Helen McClory on her new novel Bitterhall
Helen McClory offers an insight into her chilling neo-gothic novel Bitterhall
It’s difficult to know which most frazzles the mind: the fact that it’s the best part of two years since Helen McClory tweeted that her manuscript was now in the hands of her agent and doing the rounds, or that it’s now four years since we last spoke (an illuminating insight into her debut novel Flesh of the Peach). This time around, McClory, with that new work to be published by Scottish independent Polygon Books, chose to set herself a new creative challenge. Bitterhall, a chilling and affecting tale of three friends whose lives are shaken by an apparent haunting, is told Rashomon-style: the same events replayed from three different perspectives.
"I do worry," says McClory, as we catch up by phone on a grey March afternoon. "I wonder if it will reach readers. And then I’ll have to deal with how they enjoy or don’t enjoy it! But I think the biggest worry with the structure is that you're going to go over old ground and bore the reader. Can I balance story progression but also call back to earlier chapters? Are readers able to follow it because it’s coming from that different perspective? That’s easier with Orla, obviously, but becomes harder with Tom."
Bitterhall is elevated by an irresistible cast of characters, not least the mercurial Orla. She and boyfriend Tom enter the life of the book’s first narrator Daniel as he toils in the basement of an unnamed Scottish university, creating 3D-printed copies of historical artifacts. They each have their own stake in how the present walks in the shadows of the past: not least the troubled Tom, whose closing section expands the scope of the narrative with artful guile.
"The book began with Daniel: this sort of unreliable narrator, almost," McClory confirms. "I then realised that we needed the viewpoint of the other characters to tell that story in a full way. I like the idea of layers of unreliability, so that you get this prism effect and can see what might be a version of the truth coming from the three of them all together."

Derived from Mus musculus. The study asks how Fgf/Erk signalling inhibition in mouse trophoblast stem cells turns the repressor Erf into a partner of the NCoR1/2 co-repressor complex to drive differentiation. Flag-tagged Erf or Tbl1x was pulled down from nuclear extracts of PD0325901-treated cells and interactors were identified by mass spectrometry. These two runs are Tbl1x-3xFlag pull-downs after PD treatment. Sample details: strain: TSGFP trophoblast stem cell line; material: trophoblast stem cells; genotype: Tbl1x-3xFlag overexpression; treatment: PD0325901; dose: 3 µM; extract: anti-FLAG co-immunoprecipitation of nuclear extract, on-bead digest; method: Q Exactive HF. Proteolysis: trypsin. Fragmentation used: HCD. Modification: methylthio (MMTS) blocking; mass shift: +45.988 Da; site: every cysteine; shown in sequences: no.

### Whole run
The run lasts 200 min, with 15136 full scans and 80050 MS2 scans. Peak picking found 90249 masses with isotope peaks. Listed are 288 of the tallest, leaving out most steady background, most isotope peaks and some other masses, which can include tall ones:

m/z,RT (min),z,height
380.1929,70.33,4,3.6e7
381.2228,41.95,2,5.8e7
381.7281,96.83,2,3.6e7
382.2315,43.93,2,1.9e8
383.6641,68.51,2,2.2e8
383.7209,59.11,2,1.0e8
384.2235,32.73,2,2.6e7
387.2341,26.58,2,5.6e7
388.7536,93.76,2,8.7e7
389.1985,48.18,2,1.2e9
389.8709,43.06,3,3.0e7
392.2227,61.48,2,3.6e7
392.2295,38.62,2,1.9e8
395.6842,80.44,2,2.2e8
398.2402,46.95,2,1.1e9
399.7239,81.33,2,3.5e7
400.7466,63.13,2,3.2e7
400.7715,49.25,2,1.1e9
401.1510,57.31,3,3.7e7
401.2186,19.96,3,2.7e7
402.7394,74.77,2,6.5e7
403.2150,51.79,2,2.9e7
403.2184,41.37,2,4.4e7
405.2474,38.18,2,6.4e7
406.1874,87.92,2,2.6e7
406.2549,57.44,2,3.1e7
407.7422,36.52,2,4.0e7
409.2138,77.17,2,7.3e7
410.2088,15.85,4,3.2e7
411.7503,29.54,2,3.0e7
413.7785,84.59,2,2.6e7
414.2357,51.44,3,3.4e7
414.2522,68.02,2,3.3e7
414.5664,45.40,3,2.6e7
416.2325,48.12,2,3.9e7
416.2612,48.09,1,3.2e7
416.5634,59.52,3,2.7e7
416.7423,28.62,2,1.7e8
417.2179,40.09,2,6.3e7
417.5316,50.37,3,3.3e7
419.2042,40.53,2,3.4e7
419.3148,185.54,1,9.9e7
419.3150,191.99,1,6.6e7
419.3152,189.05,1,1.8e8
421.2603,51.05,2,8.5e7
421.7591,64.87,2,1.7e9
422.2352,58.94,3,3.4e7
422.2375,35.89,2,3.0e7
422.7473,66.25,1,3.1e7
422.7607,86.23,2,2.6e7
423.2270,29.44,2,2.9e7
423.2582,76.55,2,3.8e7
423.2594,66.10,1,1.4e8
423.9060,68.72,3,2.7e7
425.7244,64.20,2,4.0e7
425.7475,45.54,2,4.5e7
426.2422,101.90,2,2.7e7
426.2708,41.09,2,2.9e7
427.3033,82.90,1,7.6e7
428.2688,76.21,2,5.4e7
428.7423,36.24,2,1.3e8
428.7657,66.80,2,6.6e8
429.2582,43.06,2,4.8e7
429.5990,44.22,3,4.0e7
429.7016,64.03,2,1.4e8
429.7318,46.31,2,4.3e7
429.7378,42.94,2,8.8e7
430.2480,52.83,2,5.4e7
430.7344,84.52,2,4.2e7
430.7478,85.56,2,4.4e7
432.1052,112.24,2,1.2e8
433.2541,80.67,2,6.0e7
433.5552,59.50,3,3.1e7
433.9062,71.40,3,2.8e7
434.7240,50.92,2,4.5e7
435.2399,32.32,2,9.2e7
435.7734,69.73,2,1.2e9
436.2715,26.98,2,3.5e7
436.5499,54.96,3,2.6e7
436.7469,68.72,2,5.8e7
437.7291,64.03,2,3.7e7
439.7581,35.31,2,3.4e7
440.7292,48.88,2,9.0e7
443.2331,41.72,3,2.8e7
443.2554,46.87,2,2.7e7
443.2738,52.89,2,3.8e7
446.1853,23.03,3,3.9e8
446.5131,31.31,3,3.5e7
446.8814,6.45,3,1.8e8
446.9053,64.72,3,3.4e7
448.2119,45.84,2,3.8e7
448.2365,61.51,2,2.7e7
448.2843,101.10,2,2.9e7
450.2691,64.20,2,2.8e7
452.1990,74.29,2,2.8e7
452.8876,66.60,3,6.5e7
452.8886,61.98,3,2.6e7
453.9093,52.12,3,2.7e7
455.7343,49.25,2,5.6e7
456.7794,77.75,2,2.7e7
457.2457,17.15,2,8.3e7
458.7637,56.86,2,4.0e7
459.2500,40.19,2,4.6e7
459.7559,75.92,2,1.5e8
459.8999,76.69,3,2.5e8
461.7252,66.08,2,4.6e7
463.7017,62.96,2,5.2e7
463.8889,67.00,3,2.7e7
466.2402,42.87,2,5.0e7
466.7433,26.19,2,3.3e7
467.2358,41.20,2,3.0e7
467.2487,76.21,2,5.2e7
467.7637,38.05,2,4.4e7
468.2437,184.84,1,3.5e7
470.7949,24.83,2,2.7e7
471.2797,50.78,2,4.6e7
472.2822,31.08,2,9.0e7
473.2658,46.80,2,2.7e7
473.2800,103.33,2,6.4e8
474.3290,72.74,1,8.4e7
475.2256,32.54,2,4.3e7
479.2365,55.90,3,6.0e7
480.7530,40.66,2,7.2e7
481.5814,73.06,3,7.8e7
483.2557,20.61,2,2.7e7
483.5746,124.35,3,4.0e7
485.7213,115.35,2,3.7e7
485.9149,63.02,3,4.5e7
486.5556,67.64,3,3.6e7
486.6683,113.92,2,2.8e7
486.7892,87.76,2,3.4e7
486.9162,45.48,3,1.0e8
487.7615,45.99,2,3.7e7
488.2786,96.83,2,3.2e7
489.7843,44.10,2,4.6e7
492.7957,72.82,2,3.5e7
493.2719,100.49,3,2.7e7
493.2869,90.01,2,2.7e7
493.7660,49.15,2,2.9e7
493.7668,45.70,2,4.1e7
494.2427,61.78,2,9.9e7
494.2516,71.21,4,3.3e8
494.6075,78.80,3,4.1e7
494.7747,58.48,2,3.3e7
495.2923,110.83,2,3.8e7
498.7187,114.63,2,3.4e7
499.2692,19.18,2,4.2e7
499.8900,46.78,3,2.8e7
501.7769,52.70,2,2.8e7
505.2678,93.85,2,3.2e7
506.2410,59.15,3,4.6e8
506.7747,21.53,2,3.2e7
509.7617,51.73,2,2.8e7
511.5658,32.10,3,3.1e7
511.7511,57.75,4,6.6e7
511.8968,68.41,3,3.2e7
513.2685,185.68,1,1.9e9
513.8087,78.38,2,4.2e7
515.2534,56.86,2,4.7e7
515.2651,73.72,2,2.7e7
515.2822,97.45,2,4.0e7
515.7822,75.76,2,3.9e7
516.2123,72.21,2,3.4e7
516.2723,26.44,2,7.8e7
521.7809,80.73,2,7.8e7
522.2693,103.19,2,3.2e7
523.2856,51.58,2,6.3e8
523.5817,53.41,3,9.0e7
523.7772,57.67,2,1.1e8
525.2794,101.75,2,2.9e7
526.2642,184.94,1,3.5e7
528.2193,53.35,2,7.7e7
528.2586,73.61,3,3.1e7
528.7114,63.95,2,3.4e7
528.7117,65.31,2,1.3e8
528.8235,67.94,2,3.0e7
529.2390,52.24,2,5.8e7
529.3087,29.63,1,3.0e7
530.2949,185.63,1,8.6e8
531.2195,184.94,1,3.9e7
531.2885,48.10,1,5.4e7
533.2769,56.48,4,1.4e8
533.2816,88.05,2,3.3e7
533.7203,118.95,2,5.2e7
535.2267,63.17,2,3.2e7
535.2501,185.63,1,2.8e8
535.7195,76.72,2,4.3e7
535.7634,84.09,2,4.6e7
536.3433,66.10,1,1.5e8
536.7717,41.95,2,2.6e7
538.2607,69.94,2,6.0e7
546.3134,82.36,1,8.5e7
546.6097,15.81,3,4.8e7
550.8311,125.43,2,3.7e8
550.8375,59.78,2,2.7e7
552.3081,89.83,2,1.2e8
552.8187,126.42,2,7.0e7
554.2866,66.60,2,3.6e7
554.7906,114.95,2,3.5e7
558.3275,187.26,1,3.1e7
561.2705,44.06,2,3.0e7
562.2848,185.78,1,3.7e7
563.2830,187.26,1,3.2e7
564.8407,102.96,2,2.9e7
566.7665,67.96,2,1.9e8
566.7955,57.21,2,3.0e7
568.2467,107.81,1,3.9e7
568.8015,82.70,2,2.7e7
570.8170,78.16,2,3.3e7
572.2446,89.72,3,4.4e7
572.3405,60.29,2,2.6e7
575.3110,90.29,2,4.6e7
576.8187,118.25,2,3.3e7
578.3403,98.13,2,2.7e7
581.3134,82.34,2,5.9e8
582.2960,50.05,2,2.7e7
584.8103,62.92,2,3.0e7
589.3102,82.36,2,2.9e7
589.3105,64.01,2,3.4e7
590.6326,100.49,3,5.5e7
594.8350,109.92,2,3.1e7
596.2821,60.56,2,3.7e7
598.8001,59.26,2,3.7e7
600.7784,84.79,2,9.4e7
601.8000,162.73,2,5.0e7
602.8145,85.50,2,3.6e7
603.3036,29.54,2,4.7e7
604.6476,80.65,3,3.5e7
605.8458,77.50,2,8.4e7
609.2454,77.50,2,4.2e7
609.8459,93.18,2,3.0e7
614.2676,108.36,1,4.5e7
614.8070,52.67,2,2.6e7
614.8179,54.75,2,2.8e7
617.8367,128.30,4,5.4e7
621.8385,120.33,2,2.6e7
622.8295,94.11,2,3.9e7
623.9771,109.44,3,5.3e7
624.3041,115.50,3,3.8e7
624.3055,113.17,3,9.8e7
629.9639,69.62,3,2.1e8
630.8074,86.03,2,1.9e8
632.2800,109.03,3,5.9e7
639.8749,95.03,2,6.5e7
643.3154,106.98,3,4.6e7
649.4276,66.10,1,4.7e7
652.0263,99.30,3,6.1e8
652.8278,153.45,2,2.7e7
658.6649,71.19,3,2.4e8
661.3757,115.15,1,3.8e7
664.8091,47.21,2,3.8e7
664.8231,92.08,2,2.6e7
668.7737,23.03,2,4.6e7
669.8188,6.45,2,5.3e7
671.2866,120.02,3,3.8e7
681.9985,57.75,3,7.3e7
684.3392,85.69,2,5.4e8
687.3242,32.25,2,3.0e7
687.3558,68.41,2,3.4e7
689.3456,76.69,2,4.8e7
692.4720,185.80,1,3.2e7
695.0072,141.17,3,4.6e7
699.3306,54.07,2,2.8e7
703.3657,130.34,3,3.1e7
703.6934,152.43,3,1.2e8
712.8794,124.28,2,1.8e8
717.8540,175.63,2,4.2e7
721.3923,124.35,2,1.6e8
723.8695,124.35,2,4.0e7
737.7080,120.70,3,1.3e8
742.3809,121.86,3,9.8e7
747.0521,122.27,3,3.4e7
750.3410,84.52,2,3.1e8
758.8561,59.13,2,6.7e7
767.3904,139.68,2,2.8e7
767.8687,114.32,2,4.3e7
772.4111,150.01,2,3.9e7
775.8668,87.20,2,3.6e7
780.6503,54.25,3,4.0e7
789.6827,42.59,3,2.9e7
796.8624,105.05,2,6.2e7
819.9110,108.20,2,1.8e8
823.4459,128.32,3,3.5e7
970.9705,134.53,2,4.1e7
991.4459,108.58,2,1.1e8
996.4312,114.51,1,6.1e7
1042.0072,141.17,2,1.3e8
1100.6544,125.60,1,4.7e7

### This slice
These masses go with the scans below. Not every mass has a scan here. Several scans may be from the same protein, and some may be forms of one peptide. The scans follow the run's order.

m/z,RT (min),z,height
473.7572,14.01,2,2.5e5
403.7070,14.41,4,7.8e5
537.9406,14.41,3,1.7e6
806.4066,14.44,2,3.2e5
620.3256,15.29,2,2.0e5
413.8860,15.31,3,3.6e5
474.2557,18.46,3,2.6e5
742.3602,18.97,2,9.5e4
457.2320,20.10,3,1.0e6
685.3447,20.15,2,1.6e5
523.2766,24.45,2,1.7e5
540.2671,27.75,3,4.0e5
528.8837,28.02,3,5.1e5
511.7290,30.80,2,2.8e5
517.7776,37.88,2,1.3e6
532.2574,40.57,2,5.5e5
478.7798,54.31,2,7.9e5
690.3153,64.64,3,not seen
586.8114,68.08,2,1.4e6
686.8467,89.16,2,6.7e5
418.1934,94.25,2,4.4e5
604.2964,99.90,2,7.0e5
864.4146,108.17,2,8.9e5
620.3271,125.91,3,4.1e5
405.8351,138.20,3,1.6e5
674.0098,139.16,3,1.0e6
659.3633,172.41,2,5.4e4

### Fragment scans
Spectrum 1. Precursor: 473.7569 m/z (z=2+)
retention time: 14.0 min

That truth is undermined by the presence of a book that ultimately comes to obsess all three main characters: a seemingly nineteenth century journal by one James Lennoxlove, master of Bitterhall, who relates the details of a disturbing murder. "There are houses and there are books in this story," says McClory, "and they function in a similar way: a book can be a residence just as a house can, and there is this idea that the house that Daniel and Tom live in has this sense of an old book – it has many pages, many corners and tangents to get lost in. I wanted that kind of idea – that there is a narrative to places and a narrative to presences." Those places and presences do much to colour and shape the book’s delightfully metaphysical sensibilities.
Throughout, Bitterhall is genuinely frightening. Crucially, it is Orla who eschews convention, and becomes energised by the possibility that she might actually be experiencing supernatural events. McClory laughs, "I wanted to have that! I wanted to have her being interested in the idea of spirits and in a confrontational way, so that she is saying: okay, this is something on the other side of reality. Conversely, I wanted Daniel, who is quite a dreamy character, to be quite cynical, doubting that ghosts exist — which goes against the way he presents himself."
One of the book’s narrative conundrums is whether Tom, who gradually comes to question whether he himself is haunted, actually is. Readers will form their own view. The ambiguity is delicious rather than frustrating. "Is he actually connected to this figure from the diary, and is he being taken over by them in some way – or is it obsession? Is it something in himself that he is not acknowledging, such as his sexuality? Toxic masculinity: is that what has warped him or is it some sort of mental breakdown that was always going to be inevitable because of events within his life? I didn’t want the book to be like a thriller that is eventually easily resolved. I wanted the reader to have all of the pieces there and the option to build some strong conclusions with them."
Bitterhall, McClory’s finest achievement to date, is many things: a mesmerising neo-gothic yarn; a technically adroit act of storytelling; a showcase for McClory’s poetically rich prose; and a deeply moving story of three broken young lives. It’s the latter element that lingers once the book is closed. McClory is pleased to hear it. "Well, that means it works. Something so satisfying for the reader is what every writer wants: to bring forth compelling characters that have, in a way, haunted you."